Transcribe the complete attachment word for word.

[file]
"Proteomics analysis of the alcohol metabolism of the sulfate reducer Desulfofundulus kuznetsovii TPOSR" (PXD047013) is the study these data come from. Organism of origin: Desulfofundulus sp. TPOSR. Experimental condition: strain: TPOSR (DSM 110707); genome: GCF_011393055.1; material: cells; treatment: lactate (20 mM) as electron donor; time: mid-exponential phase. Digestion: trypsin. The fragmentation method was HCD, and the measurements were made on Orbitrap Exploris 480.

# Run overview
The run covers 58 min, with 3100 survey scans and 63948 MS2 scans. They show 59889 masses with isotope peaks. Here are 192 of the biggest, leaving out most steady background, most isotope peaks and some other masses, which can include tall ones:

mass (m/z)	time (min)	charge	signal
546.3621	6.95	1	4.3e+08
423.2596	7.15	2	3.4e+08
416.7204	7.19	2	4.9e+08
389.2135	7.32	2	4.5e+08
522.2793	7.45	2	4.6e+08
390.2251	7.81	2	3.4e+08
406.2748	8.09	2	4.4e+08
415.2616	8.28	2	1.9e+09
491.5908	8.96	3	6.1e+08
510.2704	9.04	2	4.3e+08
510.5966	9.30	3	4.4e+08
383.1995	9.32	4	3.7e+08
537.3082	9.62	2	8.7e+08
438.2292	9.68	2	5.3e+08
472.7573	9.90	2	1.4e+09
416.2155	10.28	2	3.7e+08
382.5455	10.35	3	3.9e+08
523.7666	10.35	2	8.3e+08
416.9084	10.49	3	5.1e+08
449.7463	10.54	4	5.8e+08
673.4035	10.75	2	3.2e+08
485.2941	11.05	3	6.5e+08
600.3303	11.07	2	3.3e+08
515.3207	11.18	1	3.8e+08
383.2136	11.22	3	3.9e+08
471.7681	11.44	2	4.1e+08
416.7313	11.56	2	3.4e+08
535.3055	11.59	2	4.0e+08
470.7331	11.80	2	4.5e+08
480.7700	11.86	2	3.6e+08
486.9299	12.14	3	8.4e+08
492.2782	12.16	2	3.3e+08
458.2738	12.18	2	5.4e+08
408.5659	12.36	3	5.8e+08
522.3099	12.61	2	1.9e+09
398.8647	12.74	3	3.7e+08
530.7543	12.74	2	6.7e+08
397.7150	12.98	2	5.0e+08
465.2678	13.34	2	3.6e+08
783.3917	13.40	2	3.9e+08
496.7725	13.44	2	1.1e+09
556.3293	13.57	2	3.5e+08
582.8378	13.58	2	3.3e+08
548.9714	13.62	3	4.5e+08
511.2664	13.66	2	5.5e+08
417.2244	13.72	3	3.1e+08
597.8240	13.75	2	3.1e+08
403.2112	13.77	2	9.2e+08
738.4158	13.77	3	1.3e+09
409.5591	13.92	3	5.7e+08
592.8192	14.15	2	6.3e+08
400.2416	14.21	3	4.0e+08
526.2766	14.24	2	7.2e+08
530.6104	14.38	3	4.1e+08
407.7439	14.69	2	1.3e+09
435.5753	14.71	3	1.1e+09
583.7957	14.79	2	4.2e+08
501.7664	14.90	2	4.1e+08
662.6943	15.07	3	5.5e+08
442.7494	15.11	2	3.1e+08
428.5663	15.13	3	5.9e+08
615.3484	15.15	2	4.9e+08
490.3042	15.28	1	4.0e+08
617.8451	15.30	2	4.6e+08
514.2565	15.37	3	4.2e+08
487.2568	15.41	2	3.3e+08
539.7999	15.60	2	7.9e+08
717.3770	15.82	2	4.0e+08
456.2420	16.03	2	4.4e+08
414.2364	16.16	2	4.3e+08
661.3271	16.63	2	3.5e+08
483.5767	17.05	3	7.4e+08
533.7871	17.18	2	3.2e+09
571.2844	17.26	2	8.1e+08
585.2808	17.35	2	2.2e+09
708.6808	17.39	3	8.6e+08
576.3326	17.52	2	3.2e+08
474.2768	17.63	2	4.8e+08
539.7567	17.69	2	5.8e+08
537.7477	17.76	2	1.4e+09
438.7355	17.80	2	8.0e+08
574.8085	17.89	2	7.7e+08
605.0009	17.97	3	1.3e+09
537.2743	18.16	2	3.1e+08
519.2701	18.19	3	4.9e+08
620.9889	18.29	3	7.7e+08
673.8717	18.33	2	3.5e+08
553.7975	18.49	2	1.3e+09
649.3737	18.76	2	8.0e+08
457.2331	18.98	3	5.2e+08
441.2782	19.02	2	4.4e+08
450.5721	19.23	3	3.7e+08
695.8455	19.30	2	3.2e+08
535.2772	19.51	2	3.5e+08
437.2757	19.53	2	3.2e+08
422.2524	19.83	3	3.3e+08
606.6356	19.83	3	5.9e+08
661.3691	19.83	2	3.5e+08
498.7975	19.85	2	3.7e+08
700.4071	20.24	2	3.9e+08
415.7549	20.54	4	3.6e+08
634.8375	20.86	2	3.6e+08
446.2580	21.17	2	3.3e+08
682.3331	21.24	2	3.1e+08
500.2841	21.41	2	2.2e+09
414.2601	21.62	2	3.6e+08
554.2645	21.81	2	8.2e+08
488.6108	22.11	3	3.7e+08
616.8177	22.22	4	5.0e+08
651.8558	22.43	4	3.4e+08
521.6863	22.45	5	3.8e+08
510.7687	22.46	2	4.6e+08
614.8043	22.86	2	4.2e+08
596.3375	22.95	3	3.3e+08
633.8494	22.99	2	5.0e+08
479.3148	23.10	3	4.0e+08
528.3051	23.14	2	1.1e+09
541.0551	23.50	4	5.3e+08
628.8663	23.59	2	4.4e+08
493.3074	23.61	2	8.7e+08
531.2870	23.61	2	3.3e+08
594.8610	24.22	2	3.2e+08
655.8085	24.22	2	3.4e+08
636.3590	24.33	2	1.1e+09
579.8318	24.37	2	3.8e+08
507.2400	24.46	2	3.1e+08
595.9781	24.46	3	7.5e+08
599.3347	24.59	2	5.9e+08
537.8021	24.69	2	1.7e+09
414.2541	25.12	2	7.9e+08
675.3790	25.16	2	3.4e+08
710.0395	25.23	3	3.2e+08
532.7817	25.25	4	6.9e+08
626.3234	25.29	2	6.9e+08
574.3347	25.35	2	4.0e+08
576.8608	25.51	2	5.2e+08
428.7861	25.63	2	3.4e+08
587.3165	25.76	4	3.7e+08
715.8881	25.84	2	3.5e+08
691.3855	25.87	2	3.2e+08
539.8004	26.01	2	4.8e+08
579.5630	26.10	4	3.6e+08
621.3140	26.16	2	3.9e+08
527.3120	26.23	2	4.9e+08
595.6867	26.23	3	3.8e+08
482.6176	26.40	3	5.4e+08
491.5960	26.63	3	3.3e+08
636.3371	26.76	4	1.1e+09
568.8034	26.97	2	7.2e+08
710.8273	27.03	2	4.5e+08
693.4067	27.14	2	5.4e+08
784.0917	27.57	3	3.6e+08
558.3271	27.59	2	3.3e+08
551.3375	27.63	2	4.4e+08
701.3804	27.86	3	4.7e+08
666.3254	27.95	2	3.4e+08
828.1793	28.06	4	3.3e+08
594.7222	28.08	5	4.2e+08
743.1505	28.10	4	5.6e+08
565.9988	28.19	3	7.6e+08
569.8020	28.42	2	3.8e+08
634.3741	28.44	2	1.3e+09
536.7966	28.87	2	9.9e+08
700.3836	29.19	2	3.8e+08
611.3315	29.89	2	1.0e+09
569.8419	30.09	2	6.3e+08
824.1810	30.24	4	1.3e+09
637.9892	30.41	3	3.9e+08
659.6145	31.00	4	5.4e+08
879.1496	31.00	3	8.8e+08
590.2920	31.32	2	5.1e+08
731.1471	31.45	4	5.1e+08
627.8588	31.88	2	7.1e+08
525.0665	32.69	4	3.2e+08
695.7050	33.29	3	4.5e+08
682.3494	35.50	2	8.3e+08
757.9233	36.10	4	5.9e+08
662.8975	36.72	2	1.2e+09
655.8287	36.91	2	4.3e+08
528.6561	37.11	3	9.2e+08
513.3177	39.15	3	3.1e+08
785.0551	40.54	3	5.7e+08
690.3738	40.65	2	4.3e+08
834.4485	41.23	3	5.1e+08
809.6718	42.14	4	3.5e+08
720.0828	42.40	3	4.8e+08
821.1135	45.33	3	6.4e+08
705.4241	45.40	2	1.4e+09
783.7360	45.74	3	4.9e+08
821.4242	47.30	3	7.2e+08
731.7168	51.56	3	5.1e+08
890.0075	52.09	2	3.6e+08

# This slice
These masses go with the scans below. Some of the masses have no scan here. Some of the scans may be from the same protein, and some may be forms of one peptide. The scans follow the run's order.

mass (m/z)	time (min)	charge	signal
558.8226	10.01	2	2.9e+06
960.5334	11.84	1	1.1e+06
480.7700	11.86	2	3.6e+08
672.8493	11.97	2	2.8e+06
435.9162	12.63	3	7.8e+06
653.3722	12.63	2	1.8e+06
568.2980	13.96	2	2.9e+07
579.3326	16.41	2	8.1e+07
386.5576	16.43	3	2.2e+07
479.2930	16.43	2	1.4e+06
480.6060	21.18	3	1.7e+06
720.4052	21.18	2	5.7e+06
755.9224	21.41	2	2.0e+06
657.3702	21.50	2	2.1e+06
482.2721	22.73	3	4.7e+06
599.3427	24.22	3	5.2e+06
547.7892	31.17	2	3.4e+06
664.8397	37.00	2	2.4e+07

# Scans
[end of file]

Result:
"Proteomics analysis of the alcohol metabolism of the sulfate reducer Desulfofundulus kuznetsovii TPOSR" (PXD047013) is the study these data come from. Organism of origin: Desulfofundulus sp. TPOSR. Experimental condition: strain: TPOSR (DSM 110707); genome: GCF_011393055.1; material: cells; treatment: lactate (20 mM) as electron donor; time: mid-exponential phase. Digestion: trypsin. The fragmentation method was HCD, and the measurements were made on Orbitrap Exploris 480.

# Run overview
The run covers 58 min, with 3100 survey scans and 63948 MS2 scans. They show 59889 masses with isotope peaks. Here are 192 of the biggest, leaving out most steady background, most isotope peaks and some other masses, which can include tall ones:

mass (m/z)	time (min)	charge	signal
546.3621	6.95	1	4.3e+08
423.2596	7.15	2	3.4e+08
416.7204	7.19	2	4.9e+08
389.2135	7.32	2	4.5e+08
522.2793	7.45	2	4.6e+08
390.2251	7.81	2	3.4e+08
406.2748	8.09	2	4.4e+08
415.2616	8.28	2	1.9e+09
491.5908	8.96	3	6.1e+08
510.2704	9.04	2	4.3e+08
510.5966	9.30	3	4.4e+08
383.1995	9.32	4	3.7e+08
537.3082	9.62	2	8.7e+08
438.2292	9.68	2	5.3e+08
472.7573	9.90	2	1.4e+09
416.2155	10.28	2	3.7e+08
382.5455	10.35	3	3.9e+08
523.7666	10.35	2	8.3e+08
416.9084	10.49	3	5.1e+08
449.7463	10.54	4	5.8e+08
673.4035	10.75	2	3.2e+08
485.2941	11.05	3	6.5e+08
600.3303	11.07	2	3.3e+08
515.3207	11.18	1	3.8e+08
383.2136	11.22	3	3.9e+08
471.7681	11.44	2	4.1e+08
416.7313	11.56	2	3.4e+08
535.3055	11.59	2	4.0e+08
470.7331	11.80	2	4.5e+08
480.7700	11.86	2	3.6e+08
486.9299	12.14	3	8.4e+08
492.2782	12.16	2	3.3e+08
458.2738	12.18	2	5.4e+08
408.5659	12.36	3	5.8e+08
522.3099	12.61	2	1.9e+09
398.8647	12.74	3	3.7e+08
530.7543	12.74	2	6.7e+08
397.7150	12.98	2	5.0e+08
465.2678	13.34	2	3.6e+08
783.3917	13.40	2	3.9e+08
496.7725	13.44	2	1.1e+09
556.3293	13.57	2	3.5e+08
582.8378	13.58	2	3.3e+08
548.9714	13.62	3	4.5e+08
511.2664	13.66	2	5.5e+08
417.2244	13.72	3	3.1e+08
597.8240	13.75	2	3.1e+08
403.2112	13.77	2	9.2e+08
738.4158	13.77	3	1.3e+09
409.5591	13.92	3	5.7e+08
592.8192	14.15	2	6.3e+08
400.2416	14.21	3	4.0e+08
526.2766	14.24	2	7.2e+08
530.6104	14.38	3	4.1e+08
407.7439	14.69	2	1.3e+09
435.5753	14.71	3	1.1e+09
583.7957	14.79	2	4.2e+08
501.7664	14.90	2	4.1e+08
662.6943	15.07	3	5.5e+08
442.7494	15.11	2	3.1e+08
428.5663	15.13	3	5.9e+08
615.3484	15.15	2	4.9e+08
490.3042	15.28	1	4.0e+08
617.8451	15.30	2	4.6e+08
514.2565	15.37	3	4.2e+08
487.2568	15.41	2	3.3e+08
539.7999	15.60	2	7.9e+08
717.3770	15.82	2	4.0e+08
456.2420	16.03	2	4.4e+08
414.2364	16.16	2	4.3e+08
661.3271	16.63	2	3.5e+08
483.5767	17.05	3	7.4e+08
533.7871	17.18	2	3.2e+09
571.2844	17.26	2	8.1e+08
585.2808	17.35	2	2.2e+09
708.6808	17.39	3	8.6e+08
576.3326	17.52	2	3.2e+08
474.2768	17.63	2	4.8e+08
539.7567	17.69	2	5.8e+08
537.7477	17.76	2	1.4e+09
438.7355	17.80	2	8.0e+08
574.8085	17.89	2	7.7e+08
605.0009	17.97	3	1.3e+09
537.2743	18.16	2	3.1e+08
519.2701	18.19	3	4.9e+08
620.9889	18.29	3	7.7e+08
673.8717	18.33	2	3.5e+08
553.7975	18.49	2	1.3e+09
649.3737	18.76	2	8.0e+08
457.2331	18.98	3	5.2e+08
441.2782	19.02	2	4.4e+08
450.5721	19.23	3	3.7e+08
695.8455	19.30	2	3.2e+08
535.2772	19.51	2	3.5e+08
437.2757	19.53	2	3.2e+08
422.2524	19.83	3	3.3e+08
606.6356	19.83	3	5.9e+08
661.3691	19.83	2	3.5e+08
498.7975	19.85	2	3.7e+08
700.4071	20.24	2	3.9e+08
415.7549	20.54	4	3.6e+08
634.8375	20.86	2	3.6e+08
446.2580	21.17	2	3.3e+08
682.3331	21.24	2	3.1e+08
500.2841	21.41	2	2.2e+09
414.2601	21.62	2	3.6e+08
554.2645	21.81	2	8.2e+08
488.6108	22.11	3	3.7e+08
616.8177	22.22	4	5.0e+08
651.8558	22.43	4	3.4e+08
521.6863	22.45	5	3.8e+08
510.7687	22.46	2	4.6e+08
614.8043	22.86	2	4.2e+08
596.3375	22.95	3	3.3e+08
633.8494	22.99	2	5.0e+08
479.3148	23.10	3	4.0e+08
528.3051	23.14	2	1.1e+09
541.0551	23.50	4	5.3e+08
628.8663	23.59	2	4.4e+08
493.3074	23.61	2	8.7e+08
531.2870	23.61	2	3.3e+08
594.8610	24.22	2	3.2e+08
655.8085	24.22	2	3.4e+08
636.3590	24.33	2	1.1e+09
579.8318	24.37	2	3.8e+08
507.2400	24.46	2	3.1e+08
595.9781	24.46	3	7.5e+08
599.3347	24.59	2	5.9e+08
537.8021	24.69	2	1.7e+09
414.2541	25.12	2	7.9e+08
675.3790	25.16	2	3.4e+08
710.0395	25.23	3	3.2e+08
532.7817	25.25	4	6.9e+08
626.3234	25.29	2	6.9e+08
574.3347	25.35	2	4.0e+08
576.8608	25.51	2	5.2e+08
428.7861	25.63	2	3.4e+08
587.3165	25.76	4	3.7e+08
715.8881	25.84	2	3.5e+08
691.3855	25.87	2	3.2e+08
539.8004	26.01	2	4.8e+08
579.5630	26.10	4	3.6e+08
621.3140	26.16	2	3.9e+08
527.3120	26.23	2	4.9e+08
595.6867	26.23	3	3.8e+08
482.6176	26.40	3	5.4e+08
491.5960	26.63	3	3.3e+08
636.3371	26.76	4	1.1e+09
568.8034	26.97	2	7.2e+08
710.8273	27.03	2	4.5e+08
693.4067	27.14	2	5.4e+08
784.0917	27.57	3	3.6e+08
558.3271	27.59	2	3.3e+08
551.3375	27.63	2	4.4e+08
701.3804	27.86	3	4.7e+08
666.3254	27.95	2	3.4e+08
828.1793	28.06	4	3.3e+08
594.7222	28.08	5	4.2e+08
743.1505	28.10	4	5.6e+08
565.9988	28.19	3	7.6e+08
569.8020	28.42	2	3.8e+08
634.3741	28.44	2	1.3e+09
536.7966	28.87	2	9.9e+08
700.3836	29.19	2	3.8e+08
611.3315	29.89	2	1.0e+09
569.8419	30.09	2	6.3e+08
824.1810	30.24	4	1.3e+09
637.9892	30.41	3	3.9e+08
659.6145	31.00	4	5.4e+08
879.1496	31.00	3	8.8e+08
590.2920	31.32	2	5.1e+08
731.1471	31.45	4	5.1e+08
627.8588	31.88	2	7.1e+08
525.0665	32.69	4	3.2e+08
695.7050	33.29	3	4.5e+08
682.3494	35.50	2	8.3e+08
757.9233	36.10	4	5.9e+08
662.8975	36.72	2	1.2e+09
655.8287	36.91	2	4.3e+08
528.6561	37.11	3	9.2e+08
513.3177	39.15	3	3.1e+08
785.0551	40.54	3	5.7e+08
690.3738	40.65	2	4.3e+08
834.4485	41.23	3	5.1e+08
809.6718	42.14	4	3.5e+08
720.0828	42.40	3	4.8e+08
821.1135	45.33	3	6.4e+08
705.4241	45.40	2	1.4e+09
783.7360	45.74	3	4.9e+08
821.4242	47.30	3	7.2e+08
731.7168	51.56	3	5.1e+08
890.0075	52.09	2	3.6e+08

# This slice
These masses go with the scans below. Some of the masses have no scan here. Some of the scans may be from the same protein, and some may be forms of one peptide. The scans follow the run's order.

mass (m/z)	time (min)	charge	signal
558.8226	10.01	2	2.9e+06
960.5334	11.84	1	1.1e+06
480.7700	11.86	2	3.6e+08
672.8493	11.97	2	2.8e+06
435.9162	12.63	3	7.8e+06
653.3722	12.63	2	1.8e+06
568.2980	13.96	2	2.9e+07
579.3326	16.41	2	8.1e+07
386.5576	16.43	3	2.2e+07
479.2930	16.43	2	1.4e+06
480.6060	21.18	3	1.7e+06
720.4052	21.18	2	5.7e+06
755.9224	21.41	2	2.0e+06
657.3702	21.50	2	2.1e+06
482.2721	22.73	3	4.7e+06
599.3427	24.22	3	5.2e+06
547.7892	31.17	2	3.4e+06
664.8397	37.00	2	2.4e+07

# Scans